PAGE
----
We haven’t even touched on other things that would bother me if I were to read enough comics, such as the various tropes that women get forced into, or the unrealistic depictions of people (yes people, I mean both men and women here–I mean, fuck, have you seen the size of Batman’s THIGHS? THEY HAVE MUSCLES ON TOP OF MUSCLES JESUS). My recent foray into comics reading is enough to have me sticking to picking up graphic novel collections at the library, should I get the urge to check out any more Batman storylines. Gritting my teeth when I feel dead inside because nothing is happening for keepsies.
What about you guys? Do you love comics, or dislike them? Why? Am I totally being too hard on comics? Which ones do you love? Sound off about comics in the comments!
I was thisclose to shutting down IB this past week . . . and by “thisclose” I mean, I already did it. And then changed my mind.
It’s no secret that I haven’t exactly been feeling the bloggery lately. I have wanted to do anything but blog about books. Anything. Mostly, what I’ve been doing instead has been reading J. D. Robb’s In Death series. The whole series. In order. (For the most part.) I spent a few weeks chain-reading the Robbs and doing very little else–I certainly couldn’t blog about them here, right?
So I just read. Barely left the house. Barely did anything else. I’ve already read as many books this year as I read all of last year.
Taking a few months off from IB didn’t seem to help at all. If anything, the distance from my routine made it even easier for me to contemplate cutting the blog loose. My stars, I thought–wouldn’t it be nice just to read whatever you wanted, whenever you wanted? Or even to take breaks from reading and not feel guilty? Not to feel the weight of books-to-be-reviewed coming down on you all the time, or feel the pressure of getting some, any, content rolling? I know, you guys weren’t putting any pressure on me–and I can’t tell you how much I appreciate that, and how much I appreciate the encouragement from everyone. I was pressuring myself, because I wanted to do a good job at this. Then I started to crack under my own pressure.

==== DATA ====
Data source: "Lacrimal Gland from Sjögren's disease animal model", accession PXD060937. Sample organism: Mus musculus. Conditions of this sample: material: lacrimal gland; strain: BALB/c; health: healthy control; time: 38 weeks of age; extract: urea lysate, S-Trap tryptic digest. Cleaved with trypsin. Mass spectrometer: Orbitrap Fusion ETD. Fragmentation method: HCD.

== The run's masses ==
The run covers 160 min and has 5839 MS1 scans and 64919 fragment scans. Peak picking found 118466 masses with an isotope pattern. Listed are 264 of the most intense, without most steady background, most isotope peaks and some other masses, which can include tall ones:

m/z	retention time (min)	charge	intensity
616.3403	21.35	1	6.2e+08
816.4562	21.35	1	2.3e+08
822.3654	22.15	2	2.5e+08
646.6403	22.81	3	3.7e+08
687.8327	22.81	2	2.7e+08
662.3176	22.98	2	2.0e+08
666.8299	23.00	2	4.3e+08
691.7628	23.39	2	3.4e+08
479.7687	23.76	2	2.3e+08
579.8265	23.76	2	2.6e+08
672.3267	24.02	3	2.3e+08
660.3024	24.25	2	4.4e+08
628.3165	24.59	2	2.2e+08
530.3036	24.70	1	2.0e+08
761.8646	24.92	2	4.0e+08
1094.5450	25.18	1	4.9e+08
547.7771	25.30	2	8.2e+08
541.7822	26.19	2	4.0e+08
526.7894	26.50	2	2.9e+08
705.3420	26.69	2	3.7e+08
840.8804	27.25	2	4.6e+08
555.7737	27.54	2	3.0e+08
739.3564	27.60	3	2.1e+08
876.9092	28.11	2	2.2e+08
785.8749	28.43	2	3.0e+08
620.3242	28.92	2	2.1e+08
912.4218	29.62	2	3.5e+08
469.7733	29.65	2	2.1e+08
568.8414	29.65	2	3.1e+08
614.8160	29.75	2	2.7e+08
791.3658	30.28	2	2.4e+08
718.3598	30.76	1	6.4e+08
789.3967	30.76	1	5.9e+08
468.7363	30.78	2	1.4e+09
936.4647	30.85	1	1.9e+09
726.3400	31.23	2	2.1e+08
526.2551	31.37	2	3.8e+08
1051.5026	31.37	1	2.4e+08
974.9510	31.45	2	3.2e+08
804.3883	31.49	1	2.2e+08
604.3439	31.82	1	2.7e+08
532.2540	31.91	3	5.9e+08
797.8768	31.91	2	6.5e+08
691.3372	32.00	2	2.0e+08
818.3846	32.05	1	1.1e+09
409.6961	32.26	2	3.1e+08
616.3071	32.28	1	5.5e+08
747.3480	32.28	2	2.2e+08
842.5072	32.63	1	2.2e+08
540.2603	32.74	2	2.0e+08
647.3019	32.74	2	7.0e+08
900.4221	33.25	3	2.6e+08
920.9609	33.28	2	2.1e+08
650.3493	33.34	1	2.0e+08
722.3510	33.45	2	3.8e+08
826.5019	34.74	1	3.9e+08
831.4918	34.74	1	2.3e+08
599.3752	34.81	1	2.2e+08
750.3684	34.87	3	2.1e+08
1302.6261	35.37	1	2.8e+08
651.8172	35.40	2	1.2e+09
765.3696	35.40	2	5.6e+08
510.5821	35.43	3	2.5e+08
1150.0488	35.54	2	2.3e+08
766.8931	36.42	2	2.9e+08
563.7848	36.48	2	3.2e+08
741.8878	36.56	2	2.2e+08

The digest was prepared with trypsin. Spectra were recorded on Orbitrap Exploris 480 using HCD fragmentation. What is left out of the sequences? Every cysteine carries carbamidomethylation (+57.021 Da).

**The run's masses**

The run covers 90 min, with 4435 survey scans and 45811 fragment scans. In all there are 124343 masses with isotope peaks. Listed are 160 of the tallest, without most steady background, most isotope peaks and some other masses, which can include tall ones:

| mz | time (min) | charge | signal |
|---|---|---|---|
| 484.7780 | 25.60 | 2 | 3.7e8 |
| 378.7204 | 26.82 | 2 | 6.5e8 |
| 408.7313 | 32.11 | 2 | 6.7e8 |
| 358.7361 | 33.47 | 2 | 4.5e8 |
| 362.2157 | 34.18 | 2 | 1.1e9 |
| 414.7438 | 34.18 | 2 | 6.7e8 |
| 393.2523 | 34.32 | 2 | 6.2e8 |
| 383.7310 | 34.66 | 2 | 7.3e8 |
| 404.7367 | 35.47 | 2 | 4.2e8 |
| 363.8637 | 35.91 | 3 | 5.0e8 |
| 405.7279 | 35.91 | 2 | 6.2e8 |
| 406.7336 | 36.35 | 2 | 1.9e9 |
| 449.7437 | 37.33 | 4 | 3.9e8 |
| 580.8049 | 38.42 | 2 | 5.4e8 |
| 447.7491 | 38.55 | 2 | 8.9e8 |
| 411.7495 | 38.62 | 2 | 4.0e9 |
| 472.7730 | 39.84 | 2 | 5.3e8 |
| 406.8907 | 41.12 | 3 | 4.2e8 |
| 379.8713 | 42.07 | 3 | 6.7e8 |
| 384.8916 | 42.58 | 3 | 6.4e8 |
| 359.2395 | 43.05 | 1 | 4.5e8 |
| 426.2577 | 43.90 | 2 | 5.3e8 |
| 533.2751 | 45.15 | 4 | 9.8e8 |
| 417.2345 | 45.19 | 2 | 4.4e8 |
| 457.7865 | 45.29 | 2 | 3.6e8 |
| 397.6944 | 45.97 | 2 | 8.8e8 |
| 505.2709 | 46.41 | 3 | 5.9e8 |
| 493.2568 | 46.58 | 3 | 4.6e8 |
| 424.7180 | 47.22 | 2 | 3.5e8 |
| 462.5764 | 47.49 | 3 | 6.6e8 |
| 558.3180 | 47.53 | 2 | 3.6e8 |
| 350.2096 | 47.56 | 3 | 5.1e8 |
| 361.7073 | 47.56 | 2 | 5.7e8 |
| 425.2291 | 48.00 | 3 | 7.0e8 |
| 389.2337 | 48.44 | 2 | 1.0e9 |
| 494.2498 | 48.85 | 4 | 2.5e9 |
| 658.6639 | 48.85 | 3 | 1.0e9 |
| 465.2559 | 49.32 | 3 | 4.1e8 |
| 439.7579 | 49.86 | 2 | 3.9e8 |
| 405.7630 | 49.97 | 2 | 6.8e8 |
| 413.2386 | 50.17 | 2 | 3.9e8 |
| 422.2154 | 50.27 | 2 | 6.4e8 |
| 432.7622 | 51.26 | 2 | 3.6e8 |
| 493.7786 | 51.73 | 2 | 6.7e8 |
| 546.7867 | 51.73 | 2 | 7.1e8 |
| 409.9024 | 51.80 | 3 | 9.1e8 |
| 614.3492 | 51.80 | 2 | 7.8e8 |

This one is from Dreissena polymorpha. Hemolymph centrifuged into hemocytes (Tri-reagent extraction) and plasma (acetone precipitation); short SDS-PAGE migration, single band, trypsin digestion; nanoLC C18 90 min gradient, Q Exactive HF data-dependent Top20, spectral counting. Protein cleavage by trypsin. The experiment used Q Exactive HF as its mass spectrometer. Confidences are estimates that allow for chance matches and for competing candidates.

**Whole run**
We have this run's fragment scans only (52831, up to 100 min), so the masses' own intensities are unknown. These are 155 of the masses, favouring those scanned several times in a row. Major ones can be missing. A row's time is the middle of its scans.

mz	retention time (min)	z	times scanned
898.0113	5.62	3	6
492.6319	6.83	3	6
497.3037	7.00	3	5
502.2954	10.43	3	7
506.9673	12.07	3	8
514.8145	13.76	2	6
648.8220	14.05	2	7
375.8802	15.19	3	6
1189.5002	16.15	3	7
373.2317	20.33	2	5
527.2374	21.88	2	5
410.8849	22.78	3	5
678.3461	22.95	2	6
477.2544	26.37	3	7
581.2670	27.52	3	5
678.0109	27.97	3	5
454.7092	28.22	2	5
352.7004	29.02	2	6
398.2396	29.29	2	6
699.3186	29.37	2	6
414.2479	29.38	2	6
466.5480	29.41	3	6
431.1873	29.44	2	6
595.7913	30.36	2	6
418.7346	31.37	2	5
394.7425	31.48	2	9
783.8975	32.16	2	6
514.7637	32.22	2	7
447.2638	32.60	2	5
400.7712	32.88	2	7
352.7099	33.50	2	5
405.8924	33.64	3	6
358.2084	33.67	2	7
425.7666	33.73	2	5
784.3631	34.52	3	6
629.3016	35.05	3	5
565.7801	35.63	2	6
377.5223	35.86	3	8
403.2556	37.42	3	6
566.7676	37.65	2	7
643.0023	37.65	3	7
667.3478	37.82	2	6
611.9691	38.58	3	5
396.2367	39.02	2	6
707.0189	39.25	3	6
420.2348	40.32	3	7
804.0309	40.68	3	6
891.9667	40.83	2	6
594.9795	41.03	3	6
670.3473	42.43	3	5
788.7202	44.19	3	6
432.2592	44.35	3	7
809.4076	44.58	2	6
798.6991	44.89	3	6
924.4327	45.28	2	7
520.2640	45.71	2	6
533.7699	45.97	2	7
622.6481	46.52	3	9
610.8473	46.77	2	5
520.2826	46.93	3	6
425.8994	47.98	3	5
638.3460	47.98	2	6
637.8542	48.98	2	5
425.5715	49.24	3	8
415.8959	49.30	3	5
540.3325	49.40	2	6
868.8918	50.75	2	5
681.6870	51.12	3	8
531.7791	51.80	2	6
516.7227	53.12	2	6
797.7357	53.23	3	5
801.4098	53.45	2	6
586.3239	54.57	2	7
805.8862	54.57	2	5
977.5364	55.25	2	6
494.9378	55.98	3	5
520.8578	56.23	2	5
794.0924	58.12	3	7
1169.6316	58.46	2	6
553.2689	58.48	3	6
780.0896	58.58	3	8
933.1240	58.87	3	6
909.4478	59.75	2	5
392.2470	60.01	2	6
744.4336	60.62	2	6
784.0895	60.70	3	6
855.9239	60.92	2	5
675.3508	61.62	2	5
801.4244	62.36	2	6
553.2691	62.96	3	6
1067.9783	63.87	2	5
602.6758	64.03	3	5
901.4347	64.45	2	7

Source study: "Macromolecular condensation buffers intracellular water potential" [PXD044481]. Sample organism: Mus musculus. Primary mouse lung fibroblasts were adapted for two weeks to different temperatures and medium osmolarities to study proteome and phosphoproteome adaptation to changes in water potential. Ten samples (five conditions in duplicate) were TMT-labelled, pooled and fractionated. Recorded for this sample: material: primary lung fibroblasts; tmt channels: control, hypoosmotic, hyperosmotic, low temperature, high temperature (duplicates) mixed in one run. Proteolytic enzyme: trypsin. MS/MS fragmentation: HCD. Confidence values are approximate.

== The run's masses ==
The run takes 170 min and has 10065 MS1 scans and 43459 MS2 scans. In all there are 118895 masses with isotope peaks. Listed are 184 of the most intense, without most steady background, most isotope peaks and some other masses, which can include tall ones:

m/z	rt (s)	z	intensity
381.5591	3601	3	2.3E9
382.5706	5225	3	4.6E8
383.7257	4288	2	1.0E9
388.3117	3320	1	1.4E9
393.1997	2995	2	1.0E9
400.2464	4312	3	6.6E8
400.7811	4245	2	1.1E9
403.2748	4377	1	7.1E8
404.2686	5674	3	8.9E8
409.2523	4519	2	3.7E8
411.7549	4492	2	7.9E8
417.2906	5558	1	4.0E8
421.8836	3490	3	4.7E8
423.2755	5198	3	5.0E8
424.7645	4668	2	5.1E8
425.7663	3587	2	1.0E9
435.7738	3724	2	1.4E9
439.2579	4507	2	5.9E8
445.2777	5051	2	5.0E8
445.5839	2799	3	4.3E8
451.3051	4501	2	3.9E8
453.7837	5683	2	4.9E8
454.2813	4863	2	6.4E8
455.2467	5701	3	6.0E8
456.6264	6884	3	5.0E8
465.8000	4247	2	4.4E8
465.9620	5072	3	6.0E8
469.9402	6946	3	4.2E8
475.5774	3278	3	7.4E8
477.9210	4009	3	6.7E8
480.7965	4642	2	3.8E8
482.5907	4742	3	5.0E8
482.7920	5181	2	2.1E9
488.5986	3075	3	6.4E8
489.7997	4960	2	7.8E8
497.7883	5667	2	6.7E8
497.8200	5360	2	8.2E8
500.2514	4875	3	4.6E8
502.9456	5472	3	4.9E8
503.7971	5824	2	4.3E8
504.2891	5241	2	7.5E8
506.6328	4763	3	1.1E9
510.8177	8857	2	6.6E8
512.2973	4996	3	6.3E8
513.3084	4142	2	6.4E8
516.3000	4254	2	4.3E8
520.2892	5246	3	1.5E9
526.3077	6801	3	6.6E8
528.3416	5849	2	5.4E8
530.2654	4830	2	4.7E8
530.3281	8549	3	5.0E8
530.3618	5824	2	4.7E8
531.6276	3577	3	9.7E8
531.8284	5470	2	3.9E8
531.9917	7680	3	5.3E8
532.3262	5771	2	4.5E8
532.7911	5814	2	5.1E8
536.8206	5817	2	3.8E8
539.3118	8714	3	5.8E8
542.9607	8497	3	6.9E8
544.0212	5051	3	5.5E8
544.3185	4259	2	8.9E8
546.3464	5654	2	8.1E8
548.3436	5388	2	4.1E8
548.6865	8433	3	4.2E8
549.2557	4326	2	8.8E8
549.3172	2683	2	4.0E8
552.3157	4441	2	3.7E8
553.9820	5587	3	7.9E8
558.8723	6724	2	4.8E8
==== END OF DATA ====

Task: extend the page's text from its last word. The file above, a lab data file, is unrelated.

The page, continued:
There were other things. I felt like I’d said everything I wanted to say about books–I had ideas for posts, but no burning desire to put the content out there. I also felt like . . . it’s hard to explain, but I felt like being a blogger was making me a more negative person. Coming up with material for rants, getting irate when people took potshots at bloggers, having scuffles with people over blogging territory. Being a blogger means throwing yourself in with a group that is occasionally targeted by other people–or occasionally targeting other people, to be fair–and getting mixed in with conflicts that you wouldn’t normally give a crap about.
It puts up some divisions between you and other people, too. I’ve met a good many authors and publishers (and editors and other people who work for publishers) through this gig, and most of the time, we get along great . . . but then, sometimes, there’s this awkward wall. Because I’m one of the people who publicly judges their work. And if I like it, great–but if I don’t, then I’m honest, and even if I haven’t had to be negative toward a work, that potential is always floating around there.
I fully decided to quit when I had a fight with someone who is,
or maybe was, a very good friend of mine. No, I’m not going to say who, or what it was about, except that–if we weren’t bloggers, I don’t think it would ever have been a thing. I have no idea if she’s going to forgive me, or if we’re going to be able to go on and be friends from here everything is fine, but I think it fucking stinks that blogging stuff came between me and a good friend.